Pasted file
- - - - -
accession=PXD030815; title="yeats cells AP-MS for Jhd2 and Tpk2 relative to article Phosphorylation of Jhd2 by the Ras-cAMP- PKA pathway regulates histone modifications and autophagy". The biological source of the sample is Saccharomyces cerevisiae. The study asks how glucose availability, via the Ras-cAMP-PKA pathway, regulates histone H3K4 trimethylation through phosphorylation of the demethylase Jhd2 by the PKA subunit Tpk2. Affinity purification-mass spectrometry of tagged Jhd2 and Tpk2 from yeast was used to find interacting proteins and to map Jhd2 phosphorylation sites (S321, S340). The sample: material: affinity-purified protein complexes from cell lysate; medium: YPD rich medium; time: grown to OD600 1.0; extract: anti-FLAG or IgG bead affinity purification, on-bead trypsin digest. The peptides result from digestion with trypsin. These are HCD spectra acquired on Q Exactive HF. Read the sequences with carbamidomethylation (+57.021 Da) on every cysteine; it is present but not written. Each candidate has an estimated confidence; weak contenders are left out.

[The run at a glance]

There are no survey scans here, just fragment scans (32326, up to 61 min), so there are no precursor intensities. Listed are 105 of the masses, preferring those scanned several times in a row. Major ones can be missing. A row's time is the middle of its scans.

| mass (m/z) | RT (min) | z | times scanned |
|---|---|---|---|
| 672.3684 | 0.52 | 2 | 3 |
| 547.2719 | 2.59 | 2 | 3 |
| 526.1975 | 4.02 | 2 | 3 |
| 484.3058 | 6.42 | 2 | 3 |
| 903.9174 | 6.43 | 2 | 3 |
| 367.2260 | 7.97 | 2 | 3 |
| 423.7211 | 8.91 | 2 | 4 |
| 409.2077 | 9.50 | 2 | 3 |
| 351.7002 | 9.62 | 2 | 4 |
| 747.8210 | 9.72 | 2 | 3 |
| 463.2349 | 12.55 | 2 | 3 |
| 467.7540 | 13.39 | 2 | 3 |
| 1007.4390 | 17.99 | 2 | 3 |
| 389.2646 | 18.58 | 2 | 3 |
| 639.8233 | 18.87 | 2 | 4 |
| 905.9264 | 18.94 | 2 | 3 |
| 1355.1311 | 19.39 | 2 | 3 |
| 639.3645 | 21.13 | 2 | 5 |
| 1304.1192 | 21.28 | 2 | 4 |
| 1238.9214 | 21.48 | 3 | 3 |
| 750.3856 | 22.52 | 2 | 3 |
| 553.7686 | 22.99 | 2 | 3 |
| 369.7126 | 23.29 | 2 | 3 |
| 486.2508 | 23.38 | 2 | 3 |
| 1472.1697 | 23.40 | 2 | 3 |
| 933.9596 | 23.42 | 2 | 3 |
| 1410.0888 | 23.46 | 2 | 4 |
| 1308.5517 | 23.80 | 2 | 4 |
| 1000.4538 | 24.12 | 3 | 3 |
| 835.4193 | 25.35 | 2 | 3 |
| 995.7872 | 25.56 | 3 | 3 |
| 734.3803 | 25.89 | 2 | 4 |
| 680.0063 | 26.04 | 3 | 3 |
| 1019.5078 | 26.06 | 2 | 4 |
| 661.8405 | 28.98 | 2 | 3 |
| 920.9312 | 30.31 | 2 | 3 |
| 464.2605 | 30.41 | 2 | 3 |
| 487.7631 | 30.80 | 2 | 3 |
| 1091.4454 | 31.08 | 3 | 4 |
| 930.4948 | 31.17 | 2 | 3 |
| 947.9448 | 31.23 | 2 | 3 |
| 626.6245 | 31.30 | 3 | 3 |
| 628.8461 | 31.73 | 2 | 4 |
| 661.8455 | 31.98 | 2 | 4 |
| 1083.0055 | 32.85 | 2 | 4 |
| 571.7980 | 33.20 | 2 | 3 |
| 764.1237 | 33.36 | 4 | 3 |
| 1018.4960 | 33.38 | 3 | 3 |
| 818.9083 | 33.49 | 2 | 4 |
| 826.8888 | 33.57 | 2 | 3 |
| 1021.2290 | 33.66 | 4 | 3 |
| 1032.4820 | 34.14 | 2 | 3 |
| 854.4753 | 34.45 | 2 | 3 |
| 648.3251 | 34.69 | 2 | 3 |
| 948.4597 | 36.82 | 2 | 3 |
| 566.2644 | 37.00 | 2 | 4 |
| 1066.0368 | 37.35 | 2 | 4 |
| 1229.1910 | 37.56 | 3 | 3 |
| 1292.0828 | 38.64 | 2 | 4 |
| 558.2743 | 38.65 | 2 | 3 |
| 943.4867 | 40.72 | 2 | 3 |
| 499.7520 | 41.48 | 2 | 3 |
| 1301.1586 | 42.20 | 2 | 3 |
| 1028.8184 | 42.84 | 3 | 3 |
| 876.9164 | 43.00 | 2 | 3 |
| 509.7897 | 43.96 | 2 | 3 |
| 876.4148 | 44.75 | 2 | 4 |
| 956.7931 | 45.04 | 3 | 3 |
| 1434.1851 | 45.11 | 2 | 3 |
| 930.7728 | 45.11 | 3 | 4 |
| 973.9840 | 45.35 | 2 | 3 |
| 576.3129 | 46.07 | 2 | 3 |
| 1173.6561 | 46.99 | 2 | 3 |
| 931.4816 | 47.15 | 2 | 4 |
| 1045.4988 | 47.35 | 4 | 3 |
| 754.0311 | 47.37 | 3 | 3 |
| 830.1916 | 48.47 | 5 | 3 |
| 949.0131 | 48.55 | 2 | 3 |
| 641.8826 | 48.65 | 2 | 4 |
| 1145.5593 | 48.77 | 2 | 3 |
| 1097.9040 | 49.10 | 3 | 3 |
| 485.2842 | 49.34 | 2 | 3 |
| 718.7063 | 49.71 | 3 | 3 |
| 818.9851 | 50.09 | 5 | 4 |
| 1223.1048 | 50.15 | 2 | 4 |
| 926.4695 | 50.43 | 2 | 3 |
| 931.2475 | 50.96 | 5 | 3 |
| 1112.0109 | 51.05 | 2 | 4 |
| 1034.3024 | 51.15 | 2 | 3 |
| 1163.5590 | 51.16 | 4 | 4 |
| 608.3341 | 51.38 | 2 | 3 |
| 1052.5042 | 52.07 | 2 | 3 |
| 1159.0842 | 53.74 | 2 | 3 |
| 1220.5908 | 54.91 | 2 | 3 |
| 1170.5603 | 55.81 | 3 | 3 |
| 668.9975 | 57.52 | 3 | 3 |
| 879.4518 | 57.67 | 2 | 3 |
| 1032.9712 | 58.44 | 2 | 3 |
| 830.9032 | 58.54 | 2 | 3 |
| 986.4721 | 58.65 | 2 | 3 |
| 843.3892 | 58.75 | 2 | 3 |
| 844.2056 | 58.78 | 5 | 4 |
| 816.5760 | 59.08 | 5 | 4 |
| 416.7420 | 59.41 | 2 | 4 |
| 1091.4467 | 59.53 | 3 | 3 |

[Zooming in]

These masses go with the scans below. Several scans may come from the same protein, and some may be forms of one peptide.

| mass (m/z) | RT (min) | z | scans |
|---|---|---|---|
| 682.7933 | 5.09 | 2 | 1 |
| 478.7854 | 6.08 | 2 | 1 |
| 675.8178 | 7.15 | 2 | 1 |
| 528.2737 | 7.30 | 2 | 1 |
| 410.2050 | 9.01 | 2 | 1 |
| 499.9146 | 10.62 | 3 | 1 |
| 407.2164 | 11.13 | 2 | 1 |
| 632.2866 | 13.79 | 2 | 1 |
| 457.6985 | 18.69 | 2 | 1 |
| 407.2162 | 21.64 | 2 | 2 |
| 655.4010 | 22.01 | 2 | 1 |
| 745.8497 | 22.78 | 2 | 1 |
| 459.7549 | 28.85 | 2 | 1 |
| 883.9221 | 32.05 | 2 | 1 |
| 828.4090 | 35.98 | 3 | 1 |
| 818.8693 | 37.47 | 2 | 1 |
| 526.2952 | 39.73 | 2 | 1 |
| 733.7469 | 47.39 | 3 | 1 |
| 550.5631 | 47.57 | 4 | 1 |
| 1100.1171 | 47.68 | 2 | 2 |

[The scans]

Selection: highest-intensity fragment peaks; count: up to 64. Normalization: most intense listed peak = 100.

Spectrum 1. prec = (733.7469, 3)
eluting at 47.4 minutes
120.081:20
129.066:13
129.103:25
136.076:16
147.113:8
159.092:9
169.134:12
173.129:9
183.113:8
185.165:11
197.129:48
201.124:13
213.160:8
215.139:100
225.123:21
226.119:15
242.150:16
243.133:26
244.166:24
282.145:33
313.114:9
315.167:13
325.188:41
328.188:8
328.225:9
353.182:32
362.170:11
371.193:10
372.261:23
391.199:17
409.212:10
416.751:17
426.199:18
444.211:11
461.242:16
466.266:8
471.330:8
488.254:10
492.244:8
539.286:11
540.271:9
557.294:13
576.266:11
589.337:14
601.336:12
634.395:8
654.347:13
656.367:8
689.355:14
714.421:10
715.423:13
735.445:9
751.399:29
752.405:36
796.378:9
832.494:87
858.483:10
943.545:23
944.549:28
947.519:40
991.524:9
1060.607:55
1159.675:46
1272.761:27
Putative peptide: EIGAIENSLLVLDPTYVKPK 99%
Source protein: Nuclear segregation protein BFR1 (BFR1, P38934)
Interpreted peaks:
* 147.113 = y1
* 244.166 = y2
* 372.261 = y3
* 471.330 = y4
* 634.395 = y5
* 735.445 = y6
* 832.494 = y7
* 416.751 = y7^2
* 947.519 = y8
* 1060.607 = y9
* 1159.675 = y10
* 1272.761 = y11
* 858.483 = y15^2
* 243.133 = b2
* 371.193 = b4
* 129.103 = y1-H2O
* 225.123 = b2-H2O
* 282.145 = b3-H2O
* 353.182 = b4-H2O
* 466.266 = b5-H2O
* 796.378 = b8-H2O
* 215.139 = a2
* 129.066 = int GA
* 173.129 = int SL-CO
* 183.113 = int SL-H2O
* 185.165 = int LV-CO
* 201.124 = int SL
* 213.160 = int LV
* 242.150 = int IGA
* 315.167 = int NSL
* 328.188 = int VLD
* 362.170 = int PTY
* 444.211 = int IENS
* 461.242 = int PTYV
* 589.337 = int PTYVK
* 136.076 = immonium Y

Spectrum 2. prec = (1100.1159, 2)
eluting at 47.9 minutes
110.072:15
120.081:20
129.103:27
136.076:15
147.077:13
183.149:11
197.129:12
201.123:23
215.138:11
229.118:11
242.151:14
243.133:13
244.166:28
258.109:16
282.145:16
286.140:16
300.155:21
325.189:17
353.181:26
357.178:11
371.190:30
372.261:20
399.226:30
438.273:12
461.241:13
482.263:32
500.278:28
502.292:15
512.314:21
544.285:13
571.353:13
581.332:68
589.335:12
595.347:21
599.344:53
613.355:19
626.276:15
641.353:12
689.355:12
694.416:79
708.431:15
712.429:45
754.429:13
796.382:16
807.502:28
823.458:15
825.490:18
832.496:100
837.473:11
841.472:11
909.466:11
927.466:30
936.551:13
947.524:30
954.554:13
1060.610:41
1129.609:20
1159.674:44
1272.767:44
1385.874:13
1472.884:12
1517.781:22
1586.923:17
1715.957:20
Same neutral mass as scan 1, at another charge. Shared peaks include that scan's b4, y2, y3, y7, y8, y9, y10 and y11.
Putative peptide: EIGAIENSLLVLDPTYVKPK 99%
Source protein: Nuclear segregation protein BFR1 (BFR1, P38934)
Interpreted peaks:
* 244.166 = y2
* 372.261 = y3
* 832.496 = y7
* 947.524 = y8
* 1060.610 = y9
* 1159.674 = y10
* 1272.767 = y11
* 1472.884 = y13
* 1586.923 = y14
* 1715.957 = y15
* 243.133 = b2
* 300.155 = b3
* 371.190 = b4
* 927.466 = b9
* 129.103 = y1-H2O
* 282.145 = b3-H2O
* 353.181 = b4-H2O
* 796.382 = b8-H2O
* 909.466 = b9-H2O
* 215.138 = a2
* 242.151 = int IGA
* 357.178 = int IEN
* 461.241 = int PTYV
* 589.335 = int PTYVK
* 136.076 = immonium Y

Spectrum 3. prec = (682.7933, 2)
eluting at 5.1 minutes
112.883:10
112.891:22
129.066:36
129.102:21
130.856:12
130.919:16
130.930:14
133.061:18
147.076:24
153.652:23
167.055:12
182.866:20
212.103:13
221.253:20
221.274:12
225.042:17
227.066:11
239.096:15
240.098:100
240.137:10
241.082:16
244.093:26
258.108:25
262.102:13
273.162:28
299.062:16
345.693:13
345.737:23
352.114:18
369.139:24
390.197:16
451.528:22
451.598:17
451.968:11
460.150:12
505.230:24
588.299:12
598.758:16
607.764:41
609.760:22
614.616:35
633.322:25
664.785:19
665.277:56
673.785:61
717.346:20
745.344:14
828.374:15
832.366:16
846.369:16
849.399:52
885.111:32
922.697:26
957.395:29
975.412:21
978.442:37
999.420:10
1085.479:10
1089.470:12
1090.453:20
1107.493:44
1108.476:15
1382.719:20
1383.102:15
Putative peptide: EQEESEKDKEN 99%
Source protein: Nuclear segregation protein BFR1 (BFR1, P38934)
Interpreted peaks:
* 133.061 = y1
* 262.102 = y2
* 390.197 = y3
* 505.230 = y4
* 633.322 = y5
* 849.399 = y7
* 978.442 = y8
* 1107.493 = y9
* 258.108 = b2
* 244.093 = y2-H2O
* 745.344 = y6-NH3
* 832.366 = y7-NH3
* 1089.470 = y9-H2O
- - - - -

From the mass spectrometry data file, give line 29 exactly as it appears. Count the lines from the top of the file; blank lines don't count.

| 486.2508 | 23.38 | 2 | 3 |